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Doc on the passing of Chuck Daly

Posted By Paul Flannery On May 9, 2009 @ 2:53 pm In General | 1 Comment

When Doc Rivers got the Orlando Magic coach job in 1999 he wasn’t the first coach to know about it. Chuck Daly was way ahead of him. Daly called Rivers into the office he was about to vacate and laid it all out for him–who to keep, who to trade, who to fire.

There wasn’t much Chuck Daly didn’t know about basketball. A lifer who started coaching high schools, he worked his way up through an assistant job at Duke and then on to head jobs at Boston College and Penn before landing his first NBA gig as the head coach of the woeful Cleveland Cavaliers. Daly didn’t last long there, but he found basketball nirvana with the Detroit Pistons where he led the Bad Boys to back-to-back NBA titles before later stints running the Nets and Magic.

Daly died Saturday morning in Jupiter, Fla. after battling pancreatic cancer. He was 78 years old.

“He loved it,” Rivers said. “He was a coach. He and Red Auerbach were very similar. You’d think when you called Red he’d give you a complicated answer, but they saw the game so simply. It’s a tough loss.”

Rivers had ample reason to call Daly often during his time with the Magic. They ran through 19 players his first year and then lost Grant Hill after only four games the following season.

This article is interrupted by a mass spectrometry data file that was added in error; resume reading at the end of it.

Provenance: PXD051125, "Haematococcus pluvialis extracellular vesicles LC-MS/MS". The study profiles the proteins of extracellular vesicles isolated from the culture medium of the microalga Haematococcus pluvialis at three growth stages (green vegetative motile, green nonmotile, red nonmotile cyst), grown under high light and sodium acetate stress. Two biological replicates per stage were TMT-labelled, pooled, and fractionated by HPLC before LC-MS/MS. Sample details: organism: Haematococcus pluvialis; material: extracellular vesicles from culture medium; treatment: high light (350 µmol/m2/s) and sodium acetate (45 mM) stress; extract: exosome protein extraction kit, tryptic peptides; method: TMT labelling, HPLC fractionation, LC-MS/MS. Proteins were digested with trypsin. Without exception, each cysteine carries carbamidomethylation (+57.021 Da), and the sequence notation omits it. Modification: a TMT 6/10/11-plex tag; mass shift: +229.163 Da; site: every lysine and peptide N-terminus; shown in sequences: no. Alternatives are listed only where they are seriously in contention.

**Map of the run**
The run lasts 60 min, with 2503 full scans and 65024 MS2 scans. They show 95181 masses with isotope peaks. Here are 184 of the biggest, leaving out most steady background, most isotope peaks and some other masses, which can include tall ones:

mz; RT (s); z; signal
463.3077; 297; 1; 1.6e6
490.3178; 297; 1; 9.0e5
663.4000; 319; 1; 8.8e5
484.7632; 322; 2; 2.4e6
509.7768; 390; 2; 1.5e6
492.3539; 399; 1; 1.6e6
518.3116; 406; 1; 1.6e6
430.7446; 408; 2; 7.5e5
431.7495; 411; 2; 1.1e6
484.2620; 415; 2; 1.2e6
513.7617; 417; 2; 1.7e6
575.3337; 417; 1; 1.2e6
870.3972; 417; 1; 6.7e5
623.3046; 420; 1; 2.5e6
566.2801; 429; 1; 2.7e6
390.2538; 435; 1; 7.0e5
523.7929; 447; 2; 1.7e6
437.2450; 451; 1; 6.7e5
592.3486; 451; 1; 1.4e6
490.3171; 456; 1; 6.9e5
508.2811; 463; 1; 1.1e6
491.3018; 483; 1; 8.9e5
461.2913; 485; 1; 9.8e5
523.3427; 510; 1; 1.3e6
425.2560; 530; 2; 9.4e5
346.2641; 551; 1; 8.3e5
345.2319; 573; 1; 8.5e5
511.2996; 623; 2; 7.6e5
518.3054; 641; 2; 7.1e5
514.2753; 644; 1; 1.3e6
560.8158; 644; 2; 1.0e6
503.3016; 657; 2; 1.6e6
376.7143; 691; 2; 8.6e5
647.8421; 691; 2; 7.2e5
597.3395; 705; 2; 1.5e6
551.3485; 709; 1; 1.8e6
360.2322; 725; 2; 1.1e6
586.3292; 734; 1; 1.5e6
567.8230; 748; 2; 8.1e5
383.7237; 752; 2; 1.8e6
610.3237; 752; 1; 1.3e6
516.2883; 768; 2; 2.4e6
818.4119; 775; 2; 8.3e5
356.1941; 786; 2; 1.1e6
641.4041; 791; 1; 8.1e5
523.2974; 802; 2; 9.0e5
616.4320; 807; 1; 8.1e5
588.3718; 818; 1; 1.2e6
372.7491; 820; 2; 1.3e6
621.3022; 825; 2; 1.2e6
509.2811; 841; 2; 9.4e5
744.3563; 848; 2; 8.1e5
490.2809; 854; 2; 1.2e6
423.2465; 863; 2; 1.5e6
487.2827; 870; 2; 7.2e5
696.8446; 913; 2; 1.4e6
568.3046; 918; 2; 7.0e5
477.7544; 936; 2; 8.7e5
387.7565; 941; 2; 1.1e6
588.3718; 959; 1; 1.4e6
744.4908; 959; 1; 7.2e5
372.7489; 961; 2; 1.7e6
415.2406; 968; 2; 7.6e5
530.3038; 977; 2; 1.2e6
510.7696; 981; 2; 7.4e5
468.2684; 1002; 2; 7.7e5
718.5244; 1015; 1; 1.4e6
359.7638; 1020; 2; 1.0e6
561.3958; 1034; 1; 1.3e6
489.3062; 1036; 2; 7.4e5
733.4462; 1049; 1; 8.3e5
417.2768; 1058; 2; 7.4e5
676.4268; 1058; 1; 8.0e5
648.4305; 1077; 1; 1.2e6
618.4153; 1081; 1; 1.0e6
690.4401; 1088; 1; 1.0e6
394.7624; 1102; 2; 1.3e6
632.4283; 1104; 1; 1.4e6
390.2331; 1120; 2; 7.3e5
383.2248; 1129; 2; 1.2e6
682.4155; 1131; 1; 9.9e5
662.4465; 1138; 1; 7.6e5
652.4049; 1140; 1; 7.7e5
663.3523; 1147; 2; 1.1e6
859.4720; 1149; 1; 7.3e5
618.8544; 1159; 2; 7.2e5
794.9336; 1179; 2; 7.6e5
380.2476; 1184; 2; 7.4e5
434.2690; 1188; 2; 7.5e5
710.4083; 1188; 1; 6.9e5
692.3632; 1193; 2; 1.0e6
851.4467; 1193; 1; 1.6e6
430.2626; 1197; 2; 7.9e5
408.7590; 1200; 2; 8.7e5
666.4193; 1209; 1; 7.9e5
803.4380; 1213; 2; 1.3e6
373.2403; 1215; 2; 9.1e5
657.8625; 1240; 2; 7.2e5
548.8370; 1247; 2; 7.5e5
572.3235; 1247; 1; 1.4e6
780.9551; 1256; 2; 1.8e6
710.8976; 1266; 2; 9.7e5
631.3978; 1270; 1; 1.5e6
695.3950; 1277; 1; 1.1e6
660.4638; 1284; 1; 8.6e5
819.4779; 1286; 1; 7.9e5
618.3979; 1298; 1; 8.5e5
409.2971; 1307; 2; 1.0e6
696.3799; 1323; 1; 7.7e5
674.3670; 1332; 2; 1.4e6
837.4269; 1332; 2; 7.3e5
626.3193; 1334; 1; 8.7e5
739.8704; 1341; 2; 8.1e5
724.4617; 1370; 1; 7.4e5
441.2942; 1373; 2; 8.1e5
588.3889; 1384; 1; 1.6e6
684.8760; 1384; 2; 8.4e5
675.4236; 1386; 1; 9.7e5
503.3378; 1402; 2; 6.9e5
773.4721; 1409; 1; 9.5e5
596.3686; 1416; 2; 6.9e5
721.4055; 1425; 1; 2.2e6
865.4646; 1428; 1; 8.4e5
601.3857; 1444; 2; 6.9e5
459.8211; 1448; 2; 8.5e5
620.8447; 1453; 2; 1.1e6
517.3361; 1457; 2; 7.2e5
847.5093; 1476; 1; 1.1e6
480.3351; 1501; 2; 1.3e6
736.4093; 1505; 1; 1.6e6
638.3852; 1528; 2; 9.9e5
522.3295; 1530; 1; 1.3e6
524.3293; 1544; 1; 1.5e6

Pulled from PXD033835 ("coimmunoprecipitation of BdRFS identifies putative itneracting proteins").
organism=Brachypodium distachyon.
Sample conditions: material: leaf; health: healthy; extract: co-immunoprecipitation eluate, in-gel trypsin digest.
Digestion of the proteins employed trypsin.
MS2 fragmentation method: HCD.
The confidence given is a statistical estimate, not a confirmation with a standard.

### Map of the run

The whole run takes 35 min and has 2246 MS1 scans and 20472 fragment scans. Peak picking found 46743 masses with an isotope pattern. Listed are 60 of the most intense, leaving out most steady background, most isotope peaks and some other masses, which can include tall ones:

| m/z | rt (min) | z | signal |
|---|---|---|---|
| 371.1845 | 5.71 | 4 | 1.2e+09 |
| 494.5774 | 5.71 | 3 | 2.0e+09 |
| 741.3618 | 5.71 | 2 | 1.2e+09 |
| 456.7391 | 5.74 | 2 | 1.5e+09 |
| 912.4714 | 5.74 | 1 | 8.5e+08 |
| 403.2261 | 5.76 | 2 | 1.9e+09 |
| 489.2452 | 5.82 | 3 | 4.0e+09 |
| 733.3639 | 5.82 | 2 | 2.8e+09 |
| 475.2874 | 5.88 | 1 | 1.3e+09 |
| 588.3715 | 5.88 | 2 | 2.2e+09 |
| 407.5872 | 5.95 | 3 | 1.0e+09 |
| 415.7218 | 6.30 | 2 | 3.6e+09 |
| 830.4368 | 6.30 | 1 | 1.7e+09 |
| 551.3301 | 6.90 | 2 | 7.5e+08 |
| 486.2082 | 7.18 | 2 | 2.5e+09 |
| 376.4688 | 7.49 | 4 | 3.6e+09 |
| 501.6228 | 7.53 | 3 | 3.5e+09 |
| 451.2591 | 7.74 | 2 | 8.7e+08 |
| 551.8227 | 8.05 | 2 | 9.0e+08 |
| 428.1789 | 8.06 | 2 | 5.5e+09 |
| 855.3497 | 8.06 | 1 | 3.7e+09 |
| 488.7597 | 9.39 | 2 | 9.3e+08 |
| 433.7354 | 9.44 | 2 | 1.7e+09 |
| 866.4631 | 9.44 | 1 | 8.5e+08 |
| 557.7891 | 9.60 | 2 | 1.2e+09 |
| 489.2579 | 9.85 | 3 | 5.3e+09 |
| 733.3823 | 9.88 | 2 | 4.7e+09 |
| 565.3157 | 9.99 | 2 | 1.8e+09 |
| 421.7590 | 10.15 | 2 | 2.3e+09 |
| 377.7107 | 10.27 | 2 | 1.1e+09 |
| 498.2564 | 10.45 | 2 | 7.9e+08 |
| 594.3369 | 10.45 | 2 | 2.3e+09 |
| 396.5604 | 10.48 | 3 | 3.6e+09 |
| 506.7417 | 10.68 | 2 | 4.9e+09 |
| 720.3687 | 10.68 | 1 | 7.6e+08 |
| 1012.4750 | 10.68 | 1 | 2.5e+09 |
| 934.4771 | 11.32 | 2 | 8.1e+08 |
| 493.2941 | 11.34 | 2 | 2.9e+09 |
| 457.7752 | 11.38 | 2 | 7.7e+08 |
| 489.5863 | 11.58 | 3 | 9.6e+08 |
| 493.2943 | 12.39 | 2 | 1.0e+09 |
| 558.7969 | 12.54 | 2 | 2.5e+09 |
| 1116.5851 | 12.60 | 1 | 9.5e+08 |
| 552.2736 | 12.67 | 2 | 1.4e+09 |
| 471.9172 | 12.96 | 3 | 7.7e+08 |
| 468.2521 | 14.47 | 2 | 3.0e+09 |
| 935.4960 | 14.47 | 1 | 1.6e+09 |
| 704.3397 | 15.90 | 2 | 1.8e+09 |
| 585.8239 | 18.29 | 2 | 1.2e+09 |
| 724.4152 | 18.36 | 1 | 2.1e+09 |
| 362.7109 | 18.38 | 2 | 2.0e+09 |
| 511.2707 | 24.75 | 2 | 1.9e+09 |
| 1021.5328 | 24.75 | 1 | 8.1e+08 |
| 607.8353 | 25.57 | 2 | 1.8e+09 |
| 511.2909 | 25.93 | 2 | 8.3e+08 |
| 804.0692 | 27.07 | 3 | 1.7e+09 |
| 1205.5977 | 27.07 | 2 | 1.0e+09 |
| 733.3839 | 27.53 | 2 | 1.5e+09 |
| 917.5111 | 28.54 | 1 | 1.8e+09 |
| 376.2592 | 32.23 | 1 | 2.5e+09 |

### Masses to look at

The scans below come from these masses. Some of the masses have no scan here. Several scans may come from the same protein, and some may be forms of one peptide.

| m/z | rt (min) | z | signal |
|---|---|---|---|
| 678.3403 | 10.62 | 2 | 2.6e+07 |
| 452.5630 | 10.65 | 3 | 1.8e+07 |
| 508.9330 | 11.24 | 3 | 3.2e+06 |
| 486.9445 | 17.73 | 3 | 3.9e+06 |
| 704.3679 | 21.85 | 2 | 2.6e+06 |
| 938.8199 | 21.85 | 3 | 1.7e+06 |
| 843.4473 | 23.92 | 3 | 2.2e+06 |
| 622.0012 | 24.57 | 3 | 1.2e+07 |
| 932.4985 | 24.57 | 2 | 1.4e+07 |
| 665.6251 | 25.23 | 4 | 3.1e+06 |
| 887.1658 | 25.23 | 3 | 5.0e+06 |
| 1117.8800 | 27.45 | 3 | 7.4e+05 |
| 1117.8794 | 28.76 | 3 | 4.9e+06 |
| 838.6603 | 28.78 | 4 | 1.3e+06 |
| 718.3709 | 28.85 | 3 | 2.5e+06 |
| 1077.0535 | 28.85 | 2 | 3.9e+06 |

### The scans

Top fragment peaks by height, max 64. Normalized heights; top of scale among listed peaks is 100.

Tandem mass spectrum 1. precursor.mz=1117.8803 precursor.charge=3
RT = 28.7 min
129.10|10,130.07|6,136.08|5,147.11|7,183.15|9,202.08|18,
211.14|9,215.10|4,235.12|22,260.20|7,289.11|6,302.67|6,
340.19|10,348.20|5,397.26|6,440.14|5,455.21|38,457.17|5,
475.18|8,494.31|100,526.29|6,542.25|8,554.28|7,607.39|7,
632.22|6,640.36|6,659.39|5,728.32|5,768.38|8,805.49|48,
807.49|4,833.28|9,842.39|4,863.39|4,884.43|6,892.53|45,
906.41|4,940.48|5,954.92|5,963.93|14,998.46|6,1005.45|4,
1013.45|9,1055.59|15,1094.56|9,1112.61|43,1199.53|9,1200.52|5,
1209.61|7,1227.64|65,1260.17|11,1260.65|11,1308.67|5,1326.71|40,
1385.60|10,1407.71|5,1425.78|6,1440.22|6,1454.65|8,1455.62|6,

“At the time I thought the whole freaking sky is caving in and I’d call Chuck and he’d say something simple to you,” Rivers said. “I thought that was his secret. He had a way of making complex things very simple.”

Like a lot of coaches, Rivers has his own inner circle of trusted advisers. He is close with San Antonio’s Gregg Popovich, for example, where Rivers served as an assistant for the Spurs. “Coaches lean of coaches,” Rivers said. “Losing him now is going to leave a big void. He was special to the game. More importantly, he was just a great guy to be around.”

The last time Rivers talked to Daly was a few weeks ago. Daly told him that he “got a tough draw” with all the injuries, but that he had to rally his team because you never know what can happen. It’s noticeable that since the Celtics lost Kevin Garnett and Leon Powe, most of the attention paid to their absence has come from the media. What does KG’s loss mean? Will he play? Those are all press-fueled storylines. The players and the coaches have answered when asked, but they have not used their absences as an excuse, nor have they spent a lot of time lamenting the reality.

How would Doc sum up Daly’s legacy as a coach?

“It speaks for itself,” Rivers said. “He was a world champion twice. He was a tough-minded coach who they still called a player’s coach. It’s a rare combination.”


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